Mike Shank, co-owner of Blomqvist’s No. 60 on the pole, said his team still was facing reliability problems despite its speed.

“We address them literally every hour,” Shank said. “We’re addressing some little thing we’re doing better to try to make it last. And also we’re talking about how we race the race, which will be different from years past.

“Just think about every system in the car, I’m not going to say which ones we’re working on, but there are systems in the car that ORECA and HPD are continually trying to improve. By the way, sometimes we put them on the car and take them off before it even goes out on the track because something didn’t work with electronics. There’s so much programming. So many departments have to talk to each other. That bridge gets broken from a code not being totally correct, and the car won’t run. Or the power steering turns off.”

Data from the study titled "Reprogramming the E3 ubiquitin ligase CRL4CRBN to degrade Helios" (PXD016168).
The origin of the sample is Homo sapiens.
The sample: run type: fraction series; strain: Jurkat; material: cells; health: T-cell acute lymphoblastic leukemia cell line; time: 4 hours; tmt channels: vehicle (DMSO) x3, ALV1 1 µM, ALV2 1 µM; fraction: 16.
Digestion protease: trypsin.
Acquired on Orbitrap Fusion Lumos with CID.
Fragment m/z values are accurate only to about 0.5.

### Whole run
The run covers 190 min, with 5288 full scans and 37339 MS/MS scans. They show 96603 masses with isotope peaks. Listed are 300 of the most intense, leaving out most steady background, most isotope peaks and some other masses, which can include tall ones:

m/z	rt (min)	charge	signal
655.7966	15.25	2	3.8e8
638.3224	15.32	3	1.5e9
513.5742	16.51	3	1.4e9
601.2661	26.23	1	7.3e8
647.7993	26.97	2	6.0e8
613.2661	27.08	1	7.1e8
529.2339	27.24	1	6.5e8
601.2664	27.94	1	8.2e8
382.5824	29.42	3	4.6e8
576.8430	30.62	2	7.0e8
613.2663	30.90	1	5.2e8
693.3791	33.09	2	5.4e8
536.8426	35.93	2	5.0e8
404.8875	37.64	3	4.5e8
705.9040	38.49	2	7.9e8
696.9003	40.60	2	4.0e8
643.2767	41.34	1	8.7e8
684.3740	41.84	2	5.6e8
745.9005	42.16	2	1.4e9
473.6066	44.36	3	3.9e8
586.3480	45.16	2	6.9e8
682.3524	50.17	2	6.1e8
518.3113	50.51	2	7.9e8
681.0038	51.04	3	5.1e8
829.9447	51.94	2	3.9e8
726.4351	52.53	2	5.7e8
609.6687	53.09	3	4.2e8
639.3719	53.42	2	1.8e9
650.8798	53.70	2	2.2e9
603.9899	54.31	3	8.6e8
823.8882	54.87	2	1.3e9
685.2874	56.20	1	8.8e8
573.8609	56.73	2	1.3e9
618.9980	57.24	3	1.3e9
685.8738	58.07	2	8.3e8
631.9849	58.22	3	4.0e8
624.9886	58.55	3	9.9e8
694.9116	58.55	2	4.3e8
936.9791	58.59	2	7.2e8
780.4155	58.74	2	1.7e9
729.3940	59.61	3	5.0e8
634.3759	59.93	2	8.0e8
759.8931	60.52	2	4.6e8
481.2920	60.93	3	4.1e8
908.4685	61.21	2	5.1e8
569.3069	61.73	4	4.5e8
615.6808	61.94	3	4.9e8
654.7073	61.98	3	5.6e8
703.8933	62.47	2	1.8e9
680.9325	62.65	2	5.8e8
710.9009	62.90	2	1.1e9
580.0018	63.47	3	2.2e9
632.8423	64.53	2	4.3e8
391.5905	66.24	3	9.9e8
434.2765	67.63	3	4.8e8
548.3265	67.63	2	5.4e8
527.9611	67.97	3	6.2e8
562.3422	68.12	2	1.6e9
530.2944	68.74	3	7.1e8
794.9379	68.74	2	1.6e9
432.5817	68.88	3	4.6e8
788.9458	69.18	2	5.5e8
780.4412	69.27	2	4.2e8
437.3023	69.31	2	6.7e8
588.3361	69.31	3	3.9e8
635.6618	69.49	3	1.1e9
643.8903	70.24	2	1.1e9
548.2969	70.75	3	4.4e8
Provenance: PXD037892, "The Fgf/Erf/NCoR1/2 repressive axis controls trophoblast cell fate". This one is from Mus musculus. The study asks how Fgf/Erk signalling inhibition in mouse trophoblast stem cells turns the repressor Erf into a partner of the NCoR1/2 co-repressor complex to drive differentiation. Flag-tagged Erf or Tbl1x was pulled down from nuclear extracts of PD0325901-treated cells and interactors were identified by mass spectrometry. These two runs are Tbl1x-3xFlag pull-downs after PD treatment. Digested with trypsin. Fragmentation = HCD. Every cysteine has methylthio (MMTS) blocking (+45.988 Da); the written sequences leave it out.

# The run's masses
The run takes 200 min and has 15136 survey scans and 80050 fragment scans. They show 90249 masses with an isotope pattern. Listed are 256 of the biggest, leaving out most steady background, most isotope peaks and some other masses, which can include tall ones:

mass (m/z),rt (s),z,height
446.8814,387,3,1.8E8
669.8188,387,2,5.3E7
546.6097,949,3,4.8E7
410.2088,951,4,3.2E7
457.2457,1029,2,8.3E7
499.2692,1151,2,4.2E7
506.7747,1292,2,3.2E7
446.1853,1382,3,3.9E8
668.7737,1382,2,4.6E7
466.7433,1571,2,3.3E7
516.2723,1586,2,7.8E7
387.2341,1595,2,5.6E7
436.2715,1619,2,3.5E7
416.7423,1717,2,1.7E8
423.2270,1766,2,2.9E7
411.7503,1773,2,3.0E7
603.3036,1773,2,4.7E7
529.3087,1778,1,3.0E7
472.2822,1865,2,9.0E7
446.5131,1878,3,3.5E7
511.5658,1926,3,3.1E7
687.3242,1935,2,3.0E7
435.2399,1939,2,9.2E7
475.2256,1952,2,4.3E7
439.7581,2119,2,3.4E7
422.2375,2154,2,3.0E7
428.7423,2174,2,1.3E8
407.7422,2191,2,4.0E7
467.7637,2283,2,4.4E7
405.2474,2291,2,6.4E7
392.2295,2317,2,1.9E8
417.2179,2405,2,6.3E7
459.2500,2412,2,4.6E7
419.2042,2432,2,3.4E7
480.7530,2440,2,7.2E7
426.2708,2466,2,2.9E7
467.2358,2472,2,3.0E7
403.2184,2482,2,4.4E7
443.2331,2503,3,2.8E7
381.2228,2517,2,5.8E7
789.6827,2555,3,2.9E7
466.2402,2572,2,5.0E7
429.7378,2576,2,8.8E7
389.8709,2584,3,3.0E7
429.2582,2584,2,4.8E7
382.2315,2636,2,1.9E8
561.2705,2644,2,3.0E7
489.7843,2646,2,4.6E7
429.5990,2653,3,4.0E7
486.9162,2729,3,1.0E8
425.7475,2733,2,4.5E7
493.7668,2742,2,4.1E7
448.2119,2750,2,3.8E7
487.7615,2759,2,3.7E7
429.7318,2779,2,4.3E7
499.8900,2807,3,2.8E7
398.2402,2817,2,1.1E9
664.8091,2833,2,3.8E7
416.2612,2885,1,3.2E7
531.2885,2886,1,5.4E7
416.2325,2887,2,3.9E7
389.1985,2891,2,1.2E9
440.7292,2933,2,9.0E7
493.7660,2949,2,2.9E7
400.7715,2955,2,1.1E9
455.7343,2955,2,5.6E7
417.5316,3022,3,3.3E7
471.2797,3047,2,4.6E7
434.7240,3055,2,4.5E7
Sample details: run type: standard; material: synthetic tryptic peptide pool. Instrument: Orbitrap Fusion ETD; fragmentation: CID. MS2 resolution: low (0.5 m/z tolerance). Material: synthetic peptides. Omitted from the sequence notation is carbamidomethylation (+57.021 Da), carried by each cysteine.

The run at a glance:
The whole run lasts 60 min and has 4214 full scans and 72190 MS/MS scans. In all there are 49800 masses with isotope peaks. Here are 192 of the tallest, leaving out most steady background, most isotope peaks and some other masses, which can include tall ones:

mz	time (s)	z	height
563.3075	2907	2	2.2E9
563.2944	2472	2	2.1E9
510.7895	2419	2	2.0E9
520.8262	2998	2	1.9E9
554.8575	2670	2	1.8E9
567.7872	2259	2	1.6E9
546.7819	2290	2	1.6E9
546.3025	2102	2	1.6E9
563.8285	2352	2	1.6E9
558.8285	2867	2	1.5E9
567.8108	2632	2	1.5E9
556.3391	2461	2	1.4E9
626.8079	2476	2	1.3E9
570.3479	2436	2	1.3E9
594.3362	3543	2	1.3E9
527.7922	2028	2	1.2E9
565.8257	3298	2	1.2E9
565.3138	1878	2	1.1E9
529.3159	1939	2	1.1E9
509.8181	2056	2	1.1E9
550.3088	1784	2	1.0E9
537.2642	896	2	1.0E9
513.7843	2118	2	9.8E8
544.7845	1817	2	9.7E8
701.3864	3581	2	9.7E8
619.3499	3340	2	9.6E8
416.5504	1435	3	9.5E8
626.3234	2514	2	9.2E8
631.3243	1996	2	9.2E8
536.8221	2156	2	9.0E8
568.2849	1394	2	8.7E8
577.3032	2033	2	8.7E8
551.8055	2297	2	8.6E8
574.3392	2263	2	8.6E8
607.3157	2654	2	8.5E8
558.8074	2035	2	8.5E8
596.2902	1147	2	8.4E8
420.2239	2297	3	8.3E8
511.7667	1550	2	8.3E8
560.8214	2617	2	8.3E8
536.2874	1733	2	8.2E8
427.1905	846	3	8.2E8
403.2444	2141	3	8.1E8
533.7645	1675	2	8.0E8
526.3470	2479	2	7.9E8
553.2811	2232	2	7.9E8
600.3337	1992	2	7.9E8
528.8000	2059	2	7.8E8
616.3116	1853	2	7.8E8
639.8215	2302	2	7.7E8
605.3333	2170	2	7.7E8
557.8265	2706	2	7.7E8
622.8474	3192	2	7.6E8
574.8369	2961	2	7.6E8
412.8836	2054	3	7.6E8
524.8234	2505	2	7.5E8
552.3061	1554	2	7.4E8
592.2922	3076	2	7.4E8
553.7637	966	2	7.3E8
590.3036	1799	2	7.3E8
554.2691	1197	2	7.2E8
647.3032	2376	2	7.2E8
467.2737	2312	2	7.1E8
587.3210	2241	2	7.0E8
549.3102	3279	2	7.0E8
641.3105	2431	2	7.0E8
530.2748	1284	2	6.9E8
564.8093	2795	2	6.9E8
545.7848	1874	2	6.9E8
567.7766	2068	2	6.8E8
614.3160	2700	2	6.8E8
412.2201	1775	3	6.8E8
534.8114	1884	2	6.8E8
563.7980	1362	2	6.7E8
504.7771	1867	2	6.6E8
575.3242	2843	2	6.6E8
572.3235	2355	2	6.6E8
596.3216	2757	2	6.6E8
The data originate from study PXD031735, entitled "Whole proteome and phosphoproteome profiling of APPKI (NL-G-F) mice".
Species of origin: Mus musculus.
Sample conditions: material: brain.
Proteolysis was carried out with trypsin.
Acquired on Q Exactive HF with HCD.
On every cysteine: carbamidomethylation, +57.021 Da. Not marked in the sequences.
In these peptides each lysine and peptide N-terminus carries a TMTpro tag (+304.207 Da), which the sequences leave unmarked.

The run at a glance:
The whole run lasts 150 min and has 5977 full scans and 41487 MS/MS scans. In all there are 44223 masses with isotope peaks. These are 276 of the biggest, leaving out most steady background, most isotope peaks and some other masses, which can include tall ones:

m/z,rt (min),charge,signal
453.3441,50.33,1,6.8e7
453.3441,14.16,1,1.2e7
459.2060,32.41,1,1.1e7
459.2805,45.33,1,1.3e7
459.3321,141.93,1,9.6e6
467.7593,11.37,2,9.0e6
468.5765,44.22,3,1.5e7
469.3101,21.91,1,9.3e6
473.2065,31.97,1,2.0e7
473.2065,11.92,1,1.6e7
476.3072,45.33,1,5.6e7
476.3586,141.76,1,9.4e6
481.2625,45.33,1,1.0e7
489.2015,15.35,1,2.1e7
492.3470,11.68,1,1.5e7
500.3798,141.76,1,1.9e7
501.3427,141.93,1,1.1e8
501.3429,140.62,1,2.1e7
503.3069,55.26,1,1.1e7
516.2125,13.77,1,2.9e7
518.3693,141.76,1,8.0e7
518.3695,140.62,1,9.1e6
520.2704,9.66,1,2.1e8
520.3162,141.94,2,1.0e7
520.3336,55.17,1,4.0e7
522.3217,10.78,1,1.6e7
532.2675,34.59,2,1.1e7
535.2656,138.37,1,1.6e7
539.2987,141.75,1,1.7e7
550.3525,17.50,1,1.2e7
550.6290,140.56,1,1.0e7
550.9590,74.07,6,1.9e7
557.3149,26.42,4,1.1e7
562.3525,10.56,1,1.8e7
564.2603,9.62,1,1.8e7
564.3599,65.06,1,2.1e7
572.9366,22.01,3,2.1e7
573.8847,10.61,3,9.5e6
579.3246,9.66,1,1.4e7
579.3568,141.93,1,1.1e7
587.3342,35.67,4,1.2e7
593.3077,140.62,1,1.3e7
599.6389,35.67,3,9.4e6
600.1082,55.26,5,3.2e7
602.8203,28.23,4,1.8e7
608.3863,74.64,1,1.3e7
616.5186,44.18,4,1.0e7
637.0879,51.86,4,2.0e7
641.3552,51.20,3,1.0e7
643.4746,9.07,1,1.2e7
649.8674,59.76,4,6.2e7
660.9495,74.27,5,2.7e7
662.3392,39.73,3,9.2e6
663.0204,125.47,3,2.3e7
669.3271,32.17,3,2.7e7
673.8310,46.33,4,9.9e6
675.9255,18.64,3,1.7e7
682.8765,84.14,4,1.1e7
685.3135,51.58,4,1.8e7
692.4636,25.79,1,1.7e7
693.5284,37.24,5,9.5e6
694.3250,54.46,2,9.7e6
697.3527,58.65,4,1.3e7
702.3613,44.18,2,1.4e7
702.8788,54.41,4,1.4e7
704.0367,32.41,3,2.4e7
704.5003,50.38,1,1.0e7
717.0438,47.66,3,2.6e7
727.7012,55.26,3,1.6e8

Former Rolex 24 winner Renger van der Zande of Ganassi said it still is a waiting game until the 24-hour race begins Saturday shortly after 1:30 p.m.

“I think the performance of the car is good,” van der Zande said. “No drama. We’re chipping away on setup step by step and the team is in control. It’s crazy out there what people do on the track at the moment. It’s about staying cool and peak at the right moment, and it’s not the right moment yet for that. We’ll keep digging.”


PRACTICE RESULTS:

Click here for Session I (by class)

Click here for Session II (by class)

Combined speeds